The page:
My Berkshire model – relying on my managers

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It has been over a year since my last post. I said in that article that I would write more often, but I failed to do so, so this time I will just say that I would like to write more, and hopefully I will.

While writing has taken a backseat, I have been quite busy on the investing front. I have had both successes and disappointments, but I have used both to transform my portfolio to,  I believe, a better future.

The big disappointment has been a substantial investment in Choppies, the dominant grocery retailer in Botswana, which reminded me of an early Wal-mart. I can admit that I bought the ‘story’ and was not vigilant enough over the balance sheet or the price I was paying. While 80% of my purchases were made when the stock sank, and the story is not yet over as they are trying their best to resurrect themselves by exiting some markets etc, I have nonetheless written the value down to zero in my own mind. If the share trades again and I can recoup my investment, or even part of it, it will be a welcome bonus, but I am not relying on it for anything. The important thing is that it has taught me some good lessons which will serve me well going forward.

My Berkshire model

I have now adopted a ‘Berkshire’ model. Berkshire Hathaway relies on the managers of the various businesses it owns to run them, with very little help from HQ, or Warren Buffet the CEO of Berkshire Hathaway. This is possible because Buffett has immense faith in his various managers, as well as having a deep understanding of the investments that Berkshire owns.

In order to follow this model  I have whittled down my portfolio to only nine stocks. These companies are run by managers I trust and admire, and are businesses I can understand well. They were also available for purchase at a very reasonable price. There are only nine because these sort of investments are fairly rare.

I am not going to discuss specific stocks on Dividend Tycoon, except perhaps if it is to point out something specific like my stupidity in the case of Choppies, although some of you may be able to work out which stocks I am referring to.

My largest position is now about 30% of my portfolio. I consider it a core position that will not be sold unless there is some drastic change. It should help feed me and my family through thick and thin. While for most investors this would be complete madness, I am quite comfortable with it.  (I would not however recommend this to others). It is a business close to where I live, I have visited it many times. I have spoken to the CEO  and financial director at various presentations and AGM’s, and I think they have high levels of integrity and honesty. The company is frugal and conservative, and has many of the attributes I would look for in a business I was looking to buy privately. They have zero debt and currently have almost 70% of their market cap in cash in the bank. They are perennially profitable and pay regular and consistent dividends.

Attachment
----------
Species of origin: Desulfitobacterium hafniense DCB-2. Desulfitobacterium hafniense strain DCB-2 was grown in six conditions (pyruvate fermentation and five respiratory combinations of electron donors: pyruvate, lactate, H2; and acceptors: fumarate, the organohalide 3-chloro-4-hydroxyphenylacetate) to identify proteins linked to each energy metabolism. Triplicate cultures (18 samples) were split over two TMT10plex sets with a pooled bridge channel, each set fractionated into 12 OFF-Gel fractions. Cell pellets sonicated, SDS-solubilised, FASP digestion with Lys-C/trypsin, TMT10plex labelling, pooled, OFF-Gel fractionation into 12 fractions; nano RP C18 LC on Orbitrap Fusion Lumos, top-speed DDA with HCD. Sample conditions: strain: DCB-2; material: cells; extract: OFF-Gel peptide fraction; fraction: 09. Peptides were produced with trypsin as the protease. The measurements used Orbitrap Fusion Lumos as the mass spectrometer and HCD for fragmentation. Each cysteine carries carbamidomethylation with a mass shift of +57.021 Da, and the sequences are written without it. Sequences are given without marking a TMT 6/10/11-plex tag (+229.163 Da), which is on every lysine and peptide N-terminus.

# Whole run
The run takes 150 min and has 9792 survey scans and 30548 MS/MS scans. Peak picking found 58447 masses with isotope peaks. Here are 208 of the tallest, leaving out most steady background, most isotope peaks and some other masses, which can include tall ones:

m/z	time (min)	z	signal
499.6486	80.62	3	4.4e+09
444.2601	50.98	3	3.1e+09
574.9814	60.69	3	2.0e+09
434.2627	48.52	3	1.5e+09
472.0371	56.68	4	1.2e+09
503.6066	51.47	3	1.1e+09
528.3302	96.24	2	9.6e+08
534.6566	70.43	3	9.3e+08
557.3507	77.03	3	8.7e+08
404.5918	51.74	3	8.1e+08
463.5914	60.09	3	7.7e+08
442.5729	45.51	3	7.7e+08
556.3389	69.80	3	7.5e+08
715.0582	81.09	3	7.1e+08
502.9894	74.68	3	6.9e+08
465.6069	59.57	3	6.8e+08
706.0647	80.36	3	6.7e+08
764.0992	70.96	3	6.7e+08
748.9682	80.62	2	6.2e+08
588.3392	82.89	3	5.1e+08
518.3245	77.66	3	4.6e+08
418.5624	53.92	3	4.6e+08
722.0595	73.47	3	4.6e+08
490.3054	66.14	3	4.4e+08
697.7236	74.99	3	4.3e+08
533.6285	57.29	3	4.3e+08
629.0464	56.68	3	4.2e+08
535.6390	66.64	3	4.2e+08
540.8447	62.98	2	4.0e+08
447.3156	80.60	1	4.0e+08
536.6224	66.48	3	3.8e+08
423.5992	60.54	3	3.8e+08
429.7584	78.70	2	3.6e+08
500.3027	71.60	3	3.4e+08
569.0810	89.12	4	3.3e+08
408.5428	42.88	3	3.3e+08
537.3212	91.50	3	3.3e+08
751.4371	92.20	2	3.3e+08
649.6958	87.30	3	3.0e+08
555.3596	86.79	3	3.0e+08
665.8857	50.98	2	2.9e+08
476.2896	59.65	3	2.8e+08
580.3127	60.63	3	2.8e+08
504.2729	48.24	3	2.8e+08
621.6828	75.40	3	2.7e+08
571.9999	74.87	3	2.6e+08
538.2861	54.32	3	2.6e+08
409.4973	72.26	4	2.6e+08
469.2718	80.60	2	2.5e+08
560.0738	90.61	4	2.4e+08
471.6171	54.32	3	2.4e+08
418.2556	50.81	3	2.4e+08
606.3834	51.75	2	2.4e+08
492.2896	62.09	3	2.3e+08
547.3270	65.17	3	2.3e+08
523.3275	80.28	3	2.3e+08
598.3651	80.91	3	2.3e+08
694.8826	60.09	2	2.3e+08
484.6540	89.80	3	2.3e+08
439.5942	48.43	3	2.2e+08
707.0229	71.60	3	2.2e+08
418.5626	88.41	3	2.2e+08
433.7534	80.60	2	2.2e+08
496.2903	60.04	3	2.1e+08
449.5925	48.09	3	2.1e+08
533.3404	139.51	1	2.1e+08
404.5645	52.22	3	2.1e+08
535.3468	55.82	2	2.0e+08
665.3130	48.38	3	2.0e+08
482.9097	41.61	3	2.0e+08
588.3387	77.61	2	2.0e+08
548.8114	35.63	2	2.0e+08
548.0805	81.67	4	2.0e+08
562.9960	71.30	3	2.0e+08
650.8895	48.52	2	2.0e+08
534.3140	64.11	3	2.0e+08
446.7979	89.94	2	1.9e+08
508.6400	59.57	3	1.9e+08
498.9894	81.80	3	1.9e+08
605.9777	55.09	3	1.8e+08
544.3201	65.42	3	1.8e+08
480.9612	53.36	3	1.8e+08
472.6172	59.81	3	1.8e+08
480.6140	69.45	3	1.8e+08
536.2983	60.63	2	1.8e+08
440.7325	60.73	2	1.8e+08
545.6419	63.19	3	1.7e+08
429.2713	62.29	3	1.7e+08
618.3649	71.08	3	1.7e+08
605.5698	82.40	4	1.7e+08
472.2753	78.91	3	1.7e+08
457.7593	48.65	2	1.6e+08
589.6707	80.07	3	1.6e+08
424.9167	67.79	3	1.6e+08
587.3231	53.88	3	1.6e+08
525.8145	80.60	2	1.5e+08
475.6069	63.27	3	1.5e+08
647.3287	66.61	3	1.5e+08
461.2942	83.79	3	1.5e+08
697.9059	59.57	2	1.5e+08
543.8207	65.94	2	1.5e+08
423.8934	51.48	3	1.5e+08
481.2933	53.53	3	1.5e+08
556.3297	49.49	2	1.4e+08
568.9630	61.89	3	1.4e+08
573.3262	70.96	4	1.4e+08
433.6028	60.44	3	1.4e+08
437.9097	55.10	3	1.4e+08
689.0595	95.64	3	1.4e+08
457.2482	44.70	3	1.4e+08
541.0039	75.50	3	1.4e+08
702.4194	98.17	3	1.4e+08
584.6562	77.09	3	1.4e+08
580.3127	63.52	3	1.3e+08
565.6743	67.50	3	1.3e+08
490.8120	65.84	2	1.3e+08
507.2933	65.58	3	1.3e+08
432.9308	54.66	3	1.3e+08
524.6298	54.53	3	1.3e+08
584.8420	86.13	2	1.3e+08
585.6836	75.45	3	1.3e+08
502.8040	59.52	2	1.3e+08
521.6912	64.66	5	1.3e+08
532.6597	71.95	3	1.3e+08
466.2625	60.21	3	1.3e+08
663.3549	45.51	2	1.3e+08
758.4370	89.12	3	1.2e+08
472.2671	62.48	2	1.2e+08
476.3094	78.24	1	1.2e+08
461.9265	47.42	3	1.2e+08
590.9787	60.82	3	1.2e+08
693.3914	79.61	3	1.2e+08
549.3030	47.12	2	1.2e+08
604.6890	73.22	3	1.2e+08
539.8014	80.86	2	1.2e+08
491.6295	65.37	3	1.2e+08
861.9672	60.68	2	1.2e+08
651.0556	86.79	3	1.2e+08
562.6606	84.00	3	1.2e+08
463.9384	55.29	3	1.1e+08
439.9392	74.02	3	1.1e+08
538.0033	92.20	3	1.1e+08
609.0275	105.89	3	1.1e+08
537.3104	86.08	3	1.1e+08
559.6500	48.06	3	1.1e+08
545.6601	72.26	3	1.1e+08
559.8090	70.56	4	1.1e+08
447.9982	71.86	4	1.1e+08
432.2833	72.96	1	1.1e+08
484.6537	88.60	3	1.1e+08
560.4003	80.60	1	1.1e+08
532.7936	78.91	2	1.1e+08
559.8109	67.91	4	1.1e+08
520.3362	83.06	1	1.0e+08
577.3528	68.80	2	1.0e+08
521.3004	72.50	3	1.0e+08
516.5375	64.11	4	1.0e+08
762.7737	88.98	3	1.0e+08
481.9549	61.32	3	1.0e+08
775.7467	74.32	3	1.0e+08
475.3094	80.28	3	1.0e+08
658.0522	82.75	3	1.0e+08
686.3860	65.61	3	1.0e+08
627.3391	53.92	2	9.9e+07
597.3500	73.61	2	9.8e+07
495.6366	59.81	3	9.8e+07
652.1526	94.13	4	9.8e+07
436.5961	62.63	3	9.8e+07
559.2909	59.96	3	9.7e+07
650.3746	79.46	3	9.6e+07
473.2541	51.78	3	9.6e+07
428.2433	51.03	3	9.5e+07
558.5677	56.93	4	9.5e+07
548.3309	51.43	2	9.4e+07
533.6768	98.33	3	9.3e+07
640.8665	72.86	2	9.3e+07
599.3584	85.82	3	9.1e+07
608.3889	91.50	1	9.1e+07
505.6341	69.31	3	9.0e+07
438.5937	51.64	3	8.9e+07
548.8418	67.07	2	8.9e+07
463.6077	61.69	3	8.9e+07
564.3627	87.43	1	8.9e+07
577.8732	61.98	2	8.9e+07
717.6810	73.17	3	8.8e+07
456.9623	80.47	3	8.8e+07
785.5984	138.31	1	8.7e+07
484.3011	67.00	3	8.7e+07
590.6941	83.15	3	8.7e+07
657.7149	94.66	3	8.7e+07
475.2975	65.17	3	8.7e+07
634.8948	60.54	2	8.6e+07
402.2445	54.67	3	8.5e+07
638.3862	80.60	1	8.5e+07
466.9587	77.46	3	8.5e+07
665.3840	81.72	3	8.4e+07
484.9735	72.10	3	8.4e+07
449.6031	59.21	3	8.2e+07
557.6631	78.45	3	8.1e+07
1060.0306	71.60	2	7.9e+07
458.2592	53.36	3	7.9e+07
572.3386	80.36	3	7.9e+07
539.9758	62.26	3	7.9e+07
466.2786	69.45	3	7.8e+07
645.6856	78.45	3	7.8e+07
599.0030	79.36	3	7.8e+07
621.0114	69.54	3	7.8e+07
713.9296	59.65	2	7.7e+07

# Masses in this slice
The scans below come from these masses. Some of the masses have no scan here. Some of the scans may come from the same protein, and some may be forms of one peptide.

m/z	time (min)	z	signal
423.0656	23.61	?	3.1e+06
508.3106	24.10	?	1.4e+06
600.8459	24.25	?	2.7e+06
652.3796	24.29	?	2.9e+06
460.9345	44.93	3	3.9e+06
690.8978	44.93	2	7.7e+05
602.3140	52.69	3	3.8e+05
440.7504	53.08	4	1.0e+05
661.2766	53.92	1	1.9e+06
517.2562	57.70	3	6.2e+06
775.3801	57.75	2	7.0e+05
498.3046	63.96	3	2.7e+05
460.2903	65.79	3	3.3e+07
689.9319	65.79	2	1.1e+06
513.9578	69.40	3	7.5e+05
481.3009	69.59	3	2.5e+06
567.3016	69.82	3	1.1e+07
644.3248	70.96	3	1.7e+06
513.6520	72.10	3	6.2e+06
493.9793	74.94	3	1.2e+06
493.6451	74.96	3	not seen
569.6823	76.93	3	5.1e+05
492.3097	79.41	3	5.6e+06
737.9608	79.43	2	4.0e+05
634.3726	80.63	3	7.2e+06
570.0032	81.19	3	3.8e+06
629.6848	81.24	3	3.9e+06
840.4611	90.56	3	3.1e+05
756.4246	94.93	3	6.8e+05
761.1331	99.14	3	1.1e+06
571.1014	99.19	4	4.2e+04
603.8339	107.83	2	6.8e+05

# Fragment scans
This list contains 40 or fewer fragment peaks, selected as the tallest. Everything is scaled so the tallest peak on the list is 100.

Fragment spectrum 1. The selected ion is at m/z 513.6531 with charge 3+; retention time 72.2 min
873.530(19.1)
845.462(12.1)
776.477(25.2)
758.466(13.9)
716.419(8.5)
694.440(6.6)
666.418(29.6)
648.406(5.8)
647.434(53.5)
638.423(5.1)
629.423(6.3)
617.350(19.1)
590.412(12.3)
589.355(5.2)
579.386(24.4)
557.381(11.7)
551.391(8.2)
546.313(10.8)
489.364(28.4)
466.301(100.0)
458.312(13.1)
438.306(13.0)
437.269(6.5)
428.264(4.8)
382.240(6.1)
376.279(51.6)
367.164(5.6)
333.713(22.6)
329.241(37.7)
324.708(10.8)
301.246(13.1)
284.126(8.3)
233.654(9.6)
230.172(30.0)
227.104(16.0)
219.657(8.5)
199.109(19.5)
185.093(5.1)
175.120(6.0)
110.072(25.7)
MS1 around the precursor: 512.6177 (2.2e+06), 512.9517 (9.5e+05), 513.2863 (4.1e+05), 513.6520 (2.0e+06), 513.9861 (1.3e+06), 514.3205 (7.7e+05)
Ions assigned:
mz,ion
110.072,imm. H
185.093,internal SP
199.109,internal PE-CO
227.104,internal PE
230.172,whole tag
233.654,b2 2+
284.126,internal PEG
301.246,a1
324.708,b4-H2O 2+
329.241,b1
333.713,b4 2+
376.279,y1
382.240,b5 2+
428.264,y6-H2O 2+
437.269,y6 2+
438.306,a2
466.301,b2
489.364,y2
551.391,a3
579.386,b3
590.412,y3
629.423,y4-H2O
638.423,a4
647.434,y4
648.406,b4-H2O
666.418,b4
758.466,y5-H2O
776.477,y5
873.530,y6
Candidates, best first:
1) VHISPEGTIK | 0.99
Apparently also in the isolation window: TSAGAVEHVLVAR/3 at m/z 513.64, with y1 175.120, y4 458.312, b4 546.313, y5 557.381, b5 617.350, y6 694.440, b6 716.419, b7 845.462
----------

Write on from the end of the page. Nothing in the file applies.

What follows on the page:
So if I have found a business like this, why should I not devote a lot of my capital to it? Why spread it around to other businesses which are far more risky? This business is my core holding, around which I intend to increase my stakes in other good businesses.

In constructing this portfolio I am taking the advice of Charlie Munger who has said that it is the wise investor who buys a few good businesses, when they are available at a reasonable price, and then sits on their ass.

My Job

I will continue to research and study businesses in the time I have available, because one needs to be prepared to act. Capital to invest could become available from:

  1. Dividends exceeding living expenses. Not likely at this stage or anytime soon.
  2. Any other income I can earn.
  3. Buyouts of my existing holdings. South African shares are currently at very cheap levels, so this is always possible.
  4. Sales of one of my holdings should I lose faith in management or feel the industry has changed/been disrupted.
  5. Sales of Choppies shares, should the share suspension be lifted. I would need to assess the situation and try and speak to the CEO to get a fuller picture of the situation, but at the moment my faith is naturally diminished given the circumstances.
  6. Selling a current holding should there be an opportunity I simply feel I cannot miss. In the recent share crashes there were two stocks I have wanted to own for a long time but they were always too expensive. I did sell some stocks I would rather not have sold to acquire them, but this will be only when I feel the opportunity is really exceptional.

I am very comfortable with this new model. It fits my ‘time limited’ lifestyle, it requires few decisions by me (my managers make them). it is nice to have a few long standing stocks which I can watch closely and enjoy their successes.

The current market has been a very difficult time, but I plan to keep my head down and focus on quality. Dividend Tycoon HQ is still operating and has not applied for a bailout yet, so watch this space for further news as I have learnt a few other lessons over this difficult period which you may find interesting.